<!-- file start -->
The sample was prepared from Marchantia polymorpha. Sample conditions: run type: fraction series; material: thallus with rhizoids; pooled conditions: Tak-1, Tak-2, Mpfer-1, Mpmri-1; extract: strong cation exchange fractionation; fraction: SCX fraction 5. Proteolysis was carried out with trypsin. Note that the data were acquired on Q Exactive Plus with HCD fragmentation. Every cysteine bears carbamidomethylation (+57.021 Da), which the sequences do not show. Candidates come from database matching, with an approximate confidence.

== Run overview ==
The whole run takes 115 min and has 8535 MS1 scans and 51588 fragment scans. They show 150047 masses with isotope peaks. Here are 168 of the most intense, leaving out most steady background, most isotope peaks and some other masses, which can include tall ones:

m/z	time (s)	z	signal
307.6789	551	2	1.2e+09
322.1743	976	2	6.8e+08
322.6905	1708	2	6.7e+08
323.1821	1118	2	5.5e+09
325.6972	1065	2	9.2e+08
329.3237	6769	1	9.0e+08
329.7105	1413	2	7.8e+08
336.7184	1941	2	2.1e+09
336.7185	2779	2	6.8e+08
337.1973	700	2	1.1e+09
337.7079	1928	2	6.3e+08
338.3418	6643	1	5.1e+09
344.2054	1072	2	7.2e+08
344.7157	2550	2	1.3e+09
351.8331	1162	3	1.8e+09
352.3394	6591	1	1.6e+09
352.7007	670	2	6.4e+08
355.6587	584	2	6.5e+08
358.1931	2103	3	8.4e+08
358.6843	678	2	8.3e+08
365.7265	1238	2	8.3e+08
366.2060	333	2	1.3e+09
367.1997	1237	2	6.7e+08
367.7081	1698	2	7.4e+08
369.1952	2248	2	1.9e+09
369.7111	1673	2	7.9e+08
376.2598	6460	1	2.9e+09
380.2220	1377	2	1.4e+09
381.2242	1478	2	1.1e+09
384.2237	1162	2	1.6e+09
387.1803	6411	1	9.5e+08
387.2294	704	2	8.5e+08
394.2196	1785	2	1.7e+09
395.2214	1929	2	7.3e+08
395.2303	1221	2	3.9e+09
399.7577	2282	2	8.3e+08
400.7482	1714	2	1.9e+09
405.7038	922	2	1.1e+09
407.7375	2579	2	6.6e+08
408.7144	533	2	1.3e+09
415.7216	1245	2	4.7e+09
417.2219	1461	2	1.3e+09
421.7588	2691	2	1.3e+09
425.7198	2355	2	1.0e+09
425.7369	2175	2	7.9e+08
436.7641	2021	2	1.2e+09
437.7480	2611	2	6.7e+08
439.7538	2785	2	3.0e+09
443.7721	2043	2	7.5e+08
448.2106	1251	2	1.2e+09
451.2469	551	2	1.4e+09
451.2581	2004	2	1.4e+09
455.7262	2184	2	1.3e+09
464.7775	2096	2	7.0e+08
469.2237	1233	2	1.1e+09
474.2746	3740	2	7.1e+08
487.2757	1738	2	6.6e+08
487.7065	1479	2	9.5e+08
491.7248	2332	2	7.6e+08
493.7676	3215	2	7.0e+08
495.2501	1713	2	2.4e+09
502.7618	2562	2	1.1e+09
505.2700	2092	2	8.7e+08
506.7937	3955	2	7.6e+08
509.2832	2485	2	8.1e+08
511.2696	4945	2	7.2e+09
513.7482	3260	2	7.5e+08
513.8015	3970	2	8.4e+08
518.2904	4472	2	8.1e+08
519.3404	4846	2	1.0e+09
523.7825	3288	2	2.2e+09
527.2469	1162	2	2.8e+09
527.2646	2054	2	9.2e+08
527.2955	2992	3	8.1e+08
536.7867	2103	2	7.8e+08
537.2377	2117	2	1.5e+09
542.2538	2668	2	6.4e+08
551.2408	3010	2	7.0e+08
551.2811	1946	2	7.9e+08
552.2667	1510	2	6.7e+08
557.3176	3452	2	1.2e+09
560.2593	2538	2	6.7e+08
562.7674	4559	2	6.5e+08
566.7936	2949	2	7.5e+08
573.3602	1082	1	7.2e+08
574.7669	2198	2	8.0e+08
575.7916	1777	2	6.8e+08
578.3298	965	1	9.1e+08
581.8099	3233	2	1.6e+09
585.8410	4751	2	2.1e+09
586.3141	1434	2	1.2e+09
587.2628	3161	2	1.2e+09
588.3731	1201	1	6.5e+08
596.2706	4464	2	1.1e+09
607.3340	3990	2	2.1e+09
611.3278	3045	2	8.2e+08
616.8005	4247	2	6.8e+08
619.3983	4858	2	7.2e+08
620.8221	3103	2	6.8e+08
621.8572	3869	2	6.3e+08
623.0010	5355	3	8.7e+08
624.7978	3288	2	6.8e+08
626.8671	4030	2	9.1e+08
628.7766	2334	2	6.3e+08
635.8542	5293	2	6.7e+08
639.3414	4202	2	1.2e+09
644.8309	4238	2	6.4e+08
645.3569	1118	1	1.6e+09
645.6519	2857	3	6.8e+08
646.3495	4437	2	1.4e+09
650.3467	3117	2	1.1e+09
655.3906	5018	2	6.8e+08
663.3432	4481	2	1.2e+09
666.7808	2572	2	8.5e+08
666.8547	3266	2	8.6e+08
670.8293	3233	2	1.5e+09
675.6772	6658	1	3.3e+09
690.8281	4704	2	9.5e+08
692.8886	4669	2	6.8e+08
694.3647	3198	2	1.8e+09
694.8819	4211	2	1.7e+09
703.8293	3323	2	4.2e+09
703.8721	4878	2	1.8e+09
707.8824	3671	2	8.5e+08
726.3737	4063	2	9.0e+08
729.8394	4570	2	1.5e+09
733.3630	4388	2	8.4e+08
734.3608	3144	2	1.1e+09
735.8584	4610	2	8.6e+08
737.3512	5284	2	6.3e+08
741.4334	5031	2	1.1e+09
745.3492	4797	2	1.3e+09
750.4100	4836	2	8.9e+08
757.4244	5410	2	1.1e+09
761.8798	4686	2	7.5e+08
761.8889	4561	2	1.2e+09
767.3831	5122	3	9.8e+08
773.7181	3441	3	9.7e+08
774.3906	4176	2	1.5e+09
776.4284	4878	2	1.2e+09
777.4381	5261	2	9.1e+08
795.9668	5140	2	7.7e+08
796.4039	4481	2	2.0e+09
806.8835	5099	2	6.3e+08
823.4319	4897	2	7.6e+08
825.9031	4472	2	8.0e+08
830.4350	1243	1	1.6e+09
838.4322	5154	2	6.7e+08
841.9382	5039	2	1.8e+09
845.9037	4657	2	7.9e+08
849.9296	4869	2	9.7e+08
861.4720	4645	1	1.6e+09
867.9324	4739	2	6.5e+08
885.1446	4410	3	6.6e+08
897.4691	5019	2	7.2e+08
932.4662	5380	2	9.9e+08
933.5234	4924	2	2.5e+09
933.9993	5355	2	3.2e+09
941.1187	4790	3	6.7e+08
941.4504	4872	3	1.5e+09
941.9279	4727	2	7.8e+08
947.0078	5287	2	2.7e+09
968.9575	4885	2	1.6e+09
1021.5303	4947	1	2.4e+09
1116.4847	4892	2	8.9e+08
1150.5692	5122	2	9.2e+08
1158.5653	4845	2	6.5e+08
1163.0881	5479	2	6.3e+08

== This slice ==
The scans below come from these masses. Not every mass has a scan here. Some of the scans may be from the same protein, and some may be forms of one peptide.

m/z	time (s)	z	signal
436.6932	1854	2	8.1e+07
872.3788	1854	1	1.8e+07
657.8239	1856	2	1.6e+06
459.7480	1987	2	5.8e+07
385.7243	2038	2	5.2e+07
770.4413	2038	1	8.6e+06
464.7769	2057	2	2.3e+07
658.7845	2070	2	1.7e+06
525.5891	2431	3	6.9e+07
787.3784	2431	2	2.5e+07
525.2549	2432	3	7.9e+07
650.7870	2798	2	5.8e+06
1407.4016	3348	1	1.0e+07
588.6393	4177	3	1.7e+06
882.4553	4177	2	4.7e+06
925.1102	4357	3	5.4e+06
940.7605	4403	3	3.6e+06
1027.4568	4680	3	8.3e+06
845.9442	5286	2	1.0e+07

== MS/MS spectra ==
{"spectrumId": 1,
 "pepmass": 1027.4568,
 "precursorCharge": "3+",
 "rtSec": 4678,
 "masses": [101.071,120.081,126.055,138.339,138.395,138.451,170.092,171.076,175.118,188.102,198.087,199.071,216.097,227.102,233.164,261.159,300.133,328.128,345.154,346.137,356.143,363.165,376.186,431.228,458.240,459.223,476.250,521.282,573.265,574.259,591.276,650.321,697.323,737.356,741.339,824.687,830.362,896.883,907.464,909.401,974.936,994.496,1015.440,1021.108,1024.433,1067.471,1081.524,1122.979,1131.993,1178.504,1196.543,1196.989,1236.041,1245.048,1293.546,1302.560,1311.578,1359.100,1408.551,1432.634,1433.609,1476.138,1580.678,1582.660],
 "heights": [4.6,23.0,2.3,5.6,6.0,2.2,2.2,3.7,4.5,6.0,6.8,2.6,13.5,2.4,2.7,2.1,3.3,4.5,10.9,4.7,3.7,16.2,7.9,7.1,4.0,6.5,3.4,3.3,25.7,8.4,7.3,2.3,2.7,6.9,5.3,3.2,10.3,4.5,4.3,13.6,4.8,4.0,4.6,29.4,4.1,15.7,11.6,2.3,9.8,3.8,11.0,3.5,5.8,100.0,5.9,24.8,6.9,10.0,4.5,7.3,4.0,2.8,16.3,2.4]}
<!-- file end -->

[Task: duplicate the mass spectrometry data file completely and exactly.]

The sample was prepared from Marchantia polymorpha. Sample conditions: run type: fraction series; material: thallus with rhizoids; pooled conditions: Tak-1, Tak-2, Mpfer-1, Mpmri-1; extract: strong cation exchange fractionation; fraction: SCX fraction 5. Proteolysis was carried out with trypsin. Note that the data were acquired on Q Exactive Plus with HCD fragmentation. Every cysteine bears carbamidomethylation (+57.021 Da), which the sequences do not show. Candidates come from database matching, with an approximate confidence.

== Run overview ==
The whole run takes 115 min and has 8535 MS1 scans and 51588 fragment scans. They show 150047 masses with isotope peaks. Here are 168 of the most intense, leaving out most steady background, most isotope peaks and some other masses, which can include tall ones:

m/z	time (s)	z	signal
307.6789	551	2	1.2e+09
322.1743	976	2	6.8e+08
322.6905	1708	2	6.7e+08
323.1821	1118	2	5.5e+09
325.6972	1065	2	9.2e+08
329.3237	6769	1	9.0e+08
329.7105	1413	2	7.8e+08
336.7184	1941	2	2.1e+09
336.7185	2779	2	6.8e+08
337.1973	700	2	1.1e+09
337.7079	1928	2	6.3e+08
338.3418	6643	1	5.1e+09
344.2054	1072	2	7.2e+08
344.7157	2550	2	1.3e+09
351.8331	1162	3	1.8e+09
352.3394	6591	1	1.6e+09
352.7007	670	2	6.4e+08
355.6587	584	2	6.5e+08
358.1931	2103	3	8.4e+08
358.6843	678	2	8.3e+08
365.7265	1238	2	8.3e+08
366.2060	333	2	1.3e+09
367.1997	1237	2	6.7e+08
367.7081	1698	2	7.4e+08
369.1952	2248	2	1.9e+09
369.7111	1673	2	7.9e+08
376.2598	6460	1	2.9e+09
380.2220	1377	2	1.4e+09
381.2242	1478	2	1.1e+09
384.2237	1162	2	1.6e+09
387.1803	6411	1	9.5e+08
387.2294	704	2	8.5e+08
394.2196	1785	2	1.7e+09
395.2214	1929	2	7.3e+08
395.2303	1221	2	3.9e+09
399.7577	2282	2	8.3e+08
400.7482	1714	2	1.9e+09
405.7038	922	2	1.1e+09
407.7375	2579	2	6.6e+08
408.7144	533	2	1.3e+09
415.7216	1245	2	4.7e+09
417.2219	1461	2	1.3e+09
421.7588	2691	2	1.3e+09
425.7198	2355	2	1.0e+09
425.7369	2175	2	7.9e+08
436.7641	2021	2	1.2e+09
437.7480	2611	2	6.7e+08
439.7538	2785	2	3.0e+09
443.7721	2043	2	7.5e+08
448.2106	1251	2	1.2e+09
451.2469	551	2	1.4e+09
451.2581	2004	2	1.4e+09
455.7262	2184	2	1.3e+09
464.7775	2096	2	7.0e+08
469.2237	1233	2	1.1e+09
474.2746	3740	2	7.1e+08
487.2757	1738	2	6.6e+08
487.7065	1479	2	9.5e+08
491.7248	2332	2	7.6e+08
493.7676	3215	2	7.0e+08
495.2501	1713	2	2.4e+09
502.7618	2562	2	1.1e+09
505.2700	2092	2	8.7e+08
506.7937	3955	2	7.6e+08
509.2832	2485	2	8.1e+08
511.2696	4945	2	7.2e+09
513.7482	3260	2	7.5e+08
513.8015	3970	2	8.4e+08
518.2904	4472	2	8.1e+08
519.3404	4846	2	1.0e+09
523.7825	3288	2	2.2e+09
527.2469	1162	2	2.8e+09
527.2646	2054	2	9.2e+08
527.2955	2992	3	8.1e+08
536.7867	2103	2	7.8e+08
537.2377	2117	2	1.5e+09
542.2538	2668	2	6.4e+08
551.2408	3010	2	7.0e+08
551.2811	1946	2	7.9e+08
552.2667	1510	2	6.7e+08
557.3176	3452	2	1.2e+09
560.2593	2538	2	6.7e+08
562.7674	4559	2	6.5e+08
566.7936	2949	2	7.5e+08
573.3602	1082	1	7.2e+08
574.7669	2198	2	8.0e+08
575.7916	1777	2	6.8e+08
578.3298	965	1	9.1e+08
581.8099	3233	2	1.6e+09
585.8410	4751	2	2.1e+09
586.3141	1434	2	1.2e+09
587.2628	3161	2	1.2e+09
588.3731	1201	1	6.5e+08
596.2706	4464	2	1.1e+09
607.3340	3990	2	2.1e+09
611.3278	3045	2	8.2e+08
616.8005	4247	2	6.8e+08
619.3983	4858	2	7.2e+08
620.8221	3103	2	6.8e+08
621.8572	3869	2	6.3e+08
623.0010	5355	3	8.7e+08
624.7978	3288	2	6.8e+08
626.8671	4030	2	9.1e+08
628.7766	2334	2	6.3e+08
635.8542	5293	2	6.7e+08
639.3414	4202	2	1.2e+09
644.8309	4238	2	6.4e+08
645.3569	1118	1	1.6e+09
645.6519	2857	3	6.8e+08
646.3495	4437	2	1.4e+09
650.3467	3117	2	1.1e+09
655.3906	5018	2	6.8e+08
663.3432	4481	2	1.2e+09
666.7808	2572	2	8.5e+08
666.8547	3266	2	8.6e+08
670.8293	3233	2	1.5e+09
675.6772	6658	1	3.3e+09
690.8281	4704	2	9.5e+08
692.8886	4669	2	6.8e+08
694.3647	3198	2	1.8e+09
694.8819	4211	2	1.7e+09
703.8293	3323	2	4.2e+09
703.8721	4878	2	1.8e+09
707.8824	3671	2	8.5e+08
726.3737	4063	2	9.0e+08
729.8394	4570	2	1.5e+09
733.3630	4388	2	8.4e+08
734.3608	3144	2	1.1e+09
735.8584	4610	2	8.6e+08
737.3512	5284	2	6.3e+08
741.4334	5031	2	1.1e+09
745.3492	4797	2	1.3e+09
750.4100	4836	2	8.9e+08
757.4244	5410	2	1.1e+09
761.8798	4686	2	7.5e+08
761.8889	4561	2	1.2e+09
767.3831	5122	3	9.8e+08
773.7181	3441	3	9.7e+08
774.3906	4176	2	1.5e+09
776.4284	4878	2	1.2e+09
777.4381	5261	2	9.1e+08
795.9668	5140	2	7.7e+08
796.4039	4481	2	2.0e+09
806.8835	5099	2	6.3e+08
823.4319	4897	2	7.6e+08
825.9031	4472	2	8.0e+08
830.4350	1243	1	1.6e+09
838.4322	5154	2	6.7e+08
841.9382	5039	2	1.8e+09
845.9037	4657	2	7.9e+08
849.9296	4869	2	9.7e+08
861.4720	4645	1	1.6e+09
867.9324	4739	2	6.5e+08
885.1446	4410	3	6.6e+08
897.4691	5019	2	7.2e+08
932.4662	5380	2	9.9e+08
933.5234	4924	2	2.5e+09
933.9993	5355	2	3.2e+09
941.1187	4790	3	6.7e+08
941.4504	4872	3	1.5e+09
941.9279	4727	2	7.8e+08
947.0078	5287	2	2.7e+09
968.9575	4885	2	1.6e+09
1021.5303	4947	1	2.4e+09
1116.4847	4892	2	8.9e+08
1150.5692	5122	2	9.2e+08
1158.5653	4845	2	6.5e+08
1163.0881	5479	2	6.3e+08

== This slice ==
The scans below come from these masses. Not every mass has a scan here. Some of the scans may be from the same protein, and some may be forms of one peptide.

m/z	time (s)	z	signal
436.6932	1854	2	8.1e+07
872.3788	1854	1	1.8e+07
657.8239	1856	2	1.6e+06
459.7480	1987	2	5.8e+07
385.7243	2038	2	5.2e+07
770.4413	2038	1	8.6e+06
464.7769	2057	2	2.3e+07
658.7845	2070	2	1.7e+06
525.5891	2431	3	6.9e+07
787.3784	2431	2	2.5e+07
525.2549	2432	3	7.9e+07
650.7870	2798	2	5.8e+06
1407.4016	3348	1	1.0e+07
588.6393	4177	3	1.7e+06
882.4553	4177	2	4.7e+06
925.1102	4357	3	5.4e+06
940.7605	4403	3	3.6e+06
1027.4568	4680	3	8.3e+06
845.9442	5286	2	1.0e+07

== MS/MS spectra ==
{"spectrumId": 1,
 "pepmass": 1027.4568,
 "precursorCharge": "3+",
 "rtSec": 4678,
 "masses": [101.071,120.081,126.055,138.339,138.395,138.451,170.092,171.076,175.118,188.102,198.087,199.071,216.097,227.102,233.164,261.159,300.133,328.128,345.154,346.137,356.143,363.165,376.186,431.228,458.240,459.223,476.250,521.282,573.265,574.259,591.276,650.321,697.323,737.356,741.339,824.687,830.362,896.883,907.464,909.401,974.936,994.496,1015.440,1021.108,1024.433,1067.471,1081.524,1122.979,1131.993,1178.504,1196.543,1196.989,1236.041,1245.048,1293.546,1302.560,1311.578,1359.100,1408.551,1432.634,1433.609,1476.138,1580.678,1582.660],
 "heights": [4.6,23.0,2.3,5.6,6.0,2.2,2.2,3.7,4.5,6.0,6.8,2.6,13.5,2.4,2.7,2.1,3.3,4.5,10.9,4.7,3.7,16.2,7.9,7.1,4.0,6.5,3.4,3.3,25.7,8.4,7.3,2.3,2.7,6.9,5.3,3.2,10.3,4.5,4.3,13.6,4.8,4.0,4.6,29.4,4.1,15.7,11.6,2.3,9.8,3.8,11.0,3.5,5.8,100.0,5.9,24.8,6.9,10.0,4.5,7.3,4.0,2.8,16.3,2.4]}